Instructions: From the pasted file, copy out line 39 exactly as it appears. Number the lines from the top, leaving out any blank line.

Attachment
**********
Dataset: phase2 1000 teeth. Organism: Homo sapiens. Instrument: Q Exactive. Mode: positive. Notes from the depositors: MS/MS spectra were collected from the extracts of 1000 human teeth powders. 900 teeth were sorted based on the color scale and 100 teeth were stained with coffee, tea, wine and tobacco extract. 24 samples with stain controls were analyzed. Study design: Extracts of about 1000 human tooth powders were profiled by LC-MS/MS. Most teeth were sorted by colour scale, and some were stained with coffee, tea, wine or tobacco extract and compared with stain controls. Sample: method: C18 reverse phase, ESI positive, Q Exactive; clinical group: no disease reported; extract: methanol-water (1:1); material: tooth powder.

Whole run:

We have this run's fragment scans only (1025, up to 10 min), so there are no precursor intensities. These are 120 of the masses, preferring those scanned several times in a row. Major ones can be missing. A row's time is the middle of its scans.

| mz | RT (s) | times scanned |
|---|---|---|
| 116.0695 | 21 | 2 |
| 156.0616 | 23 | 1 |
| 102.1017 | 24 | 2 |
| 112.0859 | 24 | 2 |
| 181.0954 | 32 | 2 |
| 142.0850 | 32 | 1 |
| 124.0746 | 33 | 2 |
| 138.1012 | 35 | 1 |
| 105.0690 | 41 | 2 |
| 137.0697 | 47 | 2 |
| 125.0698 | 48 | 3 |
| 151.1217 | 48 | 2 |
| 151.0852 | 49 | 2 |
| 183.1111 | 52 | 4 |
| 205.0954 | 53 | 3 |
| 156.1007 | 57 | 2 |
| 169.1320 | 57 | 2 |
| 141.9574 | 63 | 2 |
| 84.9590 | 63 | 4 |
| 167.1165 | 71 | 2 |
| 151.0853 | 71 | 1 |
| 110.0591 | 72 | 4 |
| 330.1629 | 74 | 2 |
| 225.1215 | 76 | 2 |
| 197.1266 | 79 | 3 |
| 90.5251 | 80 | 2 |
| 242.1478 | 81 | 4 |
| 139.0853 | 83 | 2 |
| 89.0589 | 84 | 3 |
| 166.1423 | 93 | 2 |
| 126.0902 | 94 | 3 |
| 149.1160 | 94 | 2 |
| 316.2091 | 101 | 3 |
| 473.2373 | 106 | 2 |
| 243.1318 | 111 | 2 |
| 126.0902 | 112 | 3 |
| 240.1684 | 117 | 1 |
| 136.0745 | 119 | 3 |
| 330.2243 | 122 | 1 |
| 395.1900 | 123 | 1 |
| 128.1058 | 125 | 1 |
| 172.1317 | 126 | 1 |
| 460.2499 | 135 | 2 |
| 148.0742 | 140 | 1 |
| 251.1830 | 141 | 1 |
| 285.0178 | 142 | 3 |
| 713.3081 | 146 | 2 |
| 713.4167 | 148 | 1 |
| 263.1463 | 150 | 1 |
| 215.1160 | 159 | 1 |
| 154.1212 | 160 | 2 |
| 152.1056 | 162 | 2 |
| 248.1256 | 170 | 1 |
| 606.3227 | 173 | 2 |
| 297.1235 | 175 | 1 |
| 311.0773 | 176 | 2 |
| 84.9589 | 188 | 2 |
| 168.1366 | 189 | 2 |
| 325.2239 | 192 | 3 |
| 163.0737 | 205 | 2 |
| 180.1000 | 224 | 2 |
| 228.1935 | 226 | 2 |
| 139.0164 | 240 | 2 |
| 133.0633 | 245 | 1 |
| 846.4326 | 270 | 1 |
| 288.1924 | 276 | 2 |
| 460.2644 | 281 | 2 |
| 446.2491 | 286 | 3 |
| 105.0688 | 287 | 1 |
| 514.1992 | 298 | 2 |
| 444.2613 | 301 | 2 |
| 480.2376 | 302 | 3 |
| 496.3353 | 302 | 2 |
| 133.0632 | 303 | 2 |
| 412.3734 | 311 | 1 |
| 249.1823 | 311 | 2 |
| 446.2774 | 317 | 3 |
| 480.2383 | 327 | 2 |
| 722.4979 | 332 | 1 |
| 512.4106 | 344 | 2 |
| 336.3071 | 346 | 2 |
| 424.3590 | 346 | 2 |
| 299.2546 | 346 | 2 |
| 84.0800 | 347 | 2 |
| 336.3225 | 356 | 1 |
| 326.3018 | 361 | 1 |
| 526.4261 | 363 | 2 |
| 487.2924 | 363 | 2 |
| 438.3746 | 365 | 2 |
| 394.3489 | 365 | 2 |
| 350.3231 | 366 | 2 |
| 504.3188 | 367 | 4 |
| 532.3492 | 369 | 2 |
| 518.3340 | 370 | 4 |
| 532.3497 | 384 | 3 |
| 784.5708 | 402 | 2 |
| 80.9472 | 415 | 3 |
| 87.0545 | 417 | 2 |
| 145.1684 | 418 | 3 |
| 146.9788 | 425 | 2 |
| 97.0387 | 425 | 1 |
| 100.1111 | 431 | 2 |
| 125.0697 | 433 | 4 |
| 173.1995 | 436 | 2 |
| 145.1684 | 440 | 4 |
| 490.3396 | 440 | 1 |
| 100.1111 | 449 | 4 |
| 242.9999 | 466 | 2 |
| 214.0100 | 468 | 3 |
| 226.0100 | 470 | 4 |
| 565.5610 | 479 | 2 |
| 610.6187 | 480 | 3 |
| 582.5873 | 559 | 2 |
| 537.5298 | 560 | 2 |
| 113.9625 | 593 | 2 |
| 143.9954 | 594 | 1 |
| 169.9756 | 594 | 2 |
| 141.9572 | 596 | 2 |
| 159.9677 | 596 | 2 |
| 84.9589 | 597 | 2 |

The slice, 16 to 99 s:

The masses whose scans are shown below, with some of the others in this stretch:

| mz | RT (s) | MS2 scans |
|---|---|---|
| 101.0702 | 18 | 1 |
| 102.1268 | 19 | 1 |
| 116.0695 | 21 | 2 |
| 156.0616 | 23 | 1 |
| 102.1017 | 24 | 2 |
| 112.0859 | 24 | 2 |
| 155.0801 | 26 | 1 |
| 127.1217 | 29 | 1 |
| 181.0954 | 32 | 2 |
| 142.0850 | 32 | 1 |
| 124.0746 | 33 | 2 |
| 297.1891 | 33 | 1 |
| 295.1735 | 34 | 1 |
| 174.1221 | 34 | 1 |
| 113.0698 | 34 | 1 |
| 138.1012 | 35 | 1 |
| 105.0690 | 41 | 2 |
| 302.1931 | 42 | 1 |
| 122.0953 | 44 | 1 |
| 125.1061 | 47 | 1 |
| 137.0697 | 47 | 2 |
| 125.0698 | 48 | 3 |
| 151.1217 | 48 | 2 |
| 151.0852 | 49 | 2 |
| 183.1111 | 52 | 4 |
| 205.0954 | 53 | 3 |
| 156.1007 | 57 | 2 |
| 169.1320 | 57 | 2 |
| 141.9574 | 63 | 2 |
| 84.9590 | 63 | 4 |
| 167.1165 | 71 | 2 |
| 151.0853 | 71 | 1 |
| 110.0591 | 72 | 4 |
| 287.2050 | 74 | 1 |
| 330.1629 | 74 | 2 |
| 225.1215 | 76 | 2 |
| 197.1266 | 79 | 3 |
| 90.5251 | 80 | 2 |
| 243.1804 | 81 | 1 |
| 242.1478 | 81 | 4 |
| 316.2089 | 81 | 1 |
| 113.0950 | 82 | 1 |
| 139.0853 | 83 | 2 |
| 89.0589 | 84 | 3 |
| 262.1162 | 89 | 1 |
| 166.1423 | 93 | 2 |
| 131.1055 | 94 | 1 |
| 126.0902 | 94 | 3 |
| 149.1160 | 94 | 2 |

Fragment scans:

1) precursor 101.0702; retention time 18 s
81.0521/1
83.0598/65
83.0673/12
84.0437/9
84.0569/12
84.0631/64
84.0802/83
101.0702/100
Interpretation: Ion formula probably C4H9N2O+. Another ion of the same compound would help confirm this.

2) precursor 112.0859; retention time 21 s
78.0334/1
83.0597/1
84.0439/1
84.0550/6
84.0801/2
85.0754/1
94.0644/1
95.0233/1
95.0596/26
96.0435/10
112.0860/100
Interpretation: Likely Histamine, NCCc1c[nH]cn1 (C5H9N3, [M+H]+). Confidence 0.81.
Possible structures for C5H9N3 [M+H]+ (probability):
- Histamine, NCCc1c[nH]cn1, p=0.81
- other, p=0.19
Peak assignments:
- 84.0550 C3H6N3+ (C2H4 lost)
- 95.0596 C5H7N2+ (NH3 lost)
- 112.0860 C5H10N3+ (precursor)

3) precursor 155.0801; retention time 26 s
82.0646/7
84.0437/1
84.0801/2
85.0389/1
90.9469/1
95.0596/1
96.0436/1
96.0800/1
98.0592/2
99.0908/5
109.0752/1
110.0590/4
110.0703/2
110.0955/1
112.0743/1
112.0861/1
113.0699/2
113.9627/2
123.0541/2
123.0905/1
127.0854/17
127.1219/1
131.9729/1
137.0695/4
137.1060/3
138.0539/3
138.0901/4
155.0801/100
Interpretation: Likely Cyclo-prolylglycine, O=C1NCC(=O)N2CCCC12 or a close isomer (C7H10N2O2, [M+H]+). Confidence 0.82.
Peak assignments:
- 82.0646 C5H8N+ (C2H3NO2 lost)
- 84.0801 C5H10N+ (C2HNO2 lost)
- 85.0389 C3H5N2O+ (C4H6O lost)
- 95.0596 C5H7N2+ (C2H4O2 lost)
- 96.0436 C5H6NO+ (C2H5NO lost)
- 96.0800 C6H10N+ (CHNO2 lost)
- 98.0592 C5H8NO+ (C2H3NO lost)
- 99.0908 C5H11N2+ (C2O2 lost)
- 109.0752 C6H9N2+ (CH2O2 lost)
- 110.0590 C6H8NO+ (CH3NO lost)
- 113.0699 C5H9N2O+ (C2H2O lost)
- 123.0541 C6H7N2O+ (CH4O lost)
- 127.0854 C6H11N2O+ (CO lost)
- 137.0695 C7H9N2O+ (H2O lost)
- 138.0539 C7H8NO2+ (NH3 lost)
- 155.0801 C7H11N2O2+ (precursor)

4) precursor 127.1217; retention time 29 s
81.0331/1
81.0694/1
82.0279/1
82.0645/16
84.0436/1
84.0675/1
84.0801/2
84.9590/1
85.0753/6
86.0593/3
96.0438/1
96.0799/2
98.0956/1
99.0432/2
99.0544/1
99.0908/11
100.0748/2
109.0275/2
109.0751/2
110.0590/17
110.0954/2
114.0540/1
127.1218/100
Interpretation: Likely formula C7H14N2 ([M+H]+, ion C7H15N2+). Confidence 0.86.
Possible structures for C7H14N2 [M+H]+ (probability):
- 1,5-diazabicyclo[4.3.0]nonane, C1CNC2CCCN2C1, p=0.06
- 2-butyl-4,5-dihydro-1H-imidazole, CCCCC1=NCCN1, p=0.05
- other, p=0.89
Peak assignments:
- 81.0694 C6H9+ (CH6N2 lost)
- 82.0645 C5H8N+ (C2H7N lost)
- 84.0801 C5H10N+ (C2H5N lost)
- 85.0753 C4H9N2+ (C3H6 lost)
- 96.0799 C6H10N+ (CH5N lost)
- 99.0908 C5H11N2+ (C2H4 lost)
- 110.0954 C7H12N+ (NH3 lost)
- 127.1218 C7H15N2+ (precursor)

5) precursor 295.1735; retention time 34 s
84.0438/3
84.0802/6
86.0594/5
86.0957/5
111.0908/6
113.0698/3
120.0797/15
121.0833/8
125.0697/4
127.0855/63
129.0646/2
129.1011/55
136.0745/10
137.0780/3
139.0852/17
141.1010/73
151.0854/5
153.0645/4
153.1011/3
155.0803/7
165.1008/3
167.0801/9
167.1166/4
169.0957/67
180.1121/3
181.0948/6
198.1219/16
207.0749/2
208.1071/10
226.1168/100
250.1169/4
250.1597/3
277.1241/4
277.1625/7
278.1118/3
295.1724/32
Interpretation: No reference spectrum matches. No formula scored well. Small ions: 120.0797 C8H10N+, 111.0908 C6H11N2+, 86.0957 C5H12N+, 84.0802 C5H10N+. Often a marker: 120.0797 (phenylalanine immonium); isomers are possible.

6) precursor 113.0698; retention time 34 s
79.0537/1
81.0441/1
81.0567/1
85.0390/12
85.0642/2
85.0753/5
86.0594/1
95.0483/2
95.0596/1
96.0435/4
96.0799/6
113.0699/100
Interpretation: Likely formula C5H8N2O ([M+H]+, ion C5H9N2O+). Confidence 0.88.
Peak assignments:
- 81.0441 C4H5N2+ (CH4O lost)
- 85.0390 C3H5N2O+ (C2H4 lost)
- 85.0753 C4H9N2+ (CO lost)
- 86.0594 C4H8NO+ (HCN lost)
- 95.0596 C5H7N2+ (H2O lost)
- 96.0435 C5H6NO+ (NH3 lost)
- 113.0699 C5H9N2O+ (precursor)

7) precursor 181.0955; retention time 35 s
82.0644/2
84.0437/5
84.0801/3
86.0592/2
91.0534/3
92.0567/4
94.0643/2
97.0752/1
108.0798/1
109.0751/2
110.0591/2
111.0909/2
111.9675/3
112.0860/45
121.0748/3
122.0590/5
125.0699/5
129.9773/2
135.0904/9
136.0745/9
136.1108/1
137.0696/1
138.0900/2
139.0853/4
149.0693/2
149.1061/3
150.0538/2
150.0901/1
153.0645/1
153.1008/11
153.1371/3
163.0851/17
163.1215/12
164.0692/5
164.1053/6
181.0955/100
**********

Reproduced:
| 473.2373 | 106 | 2 |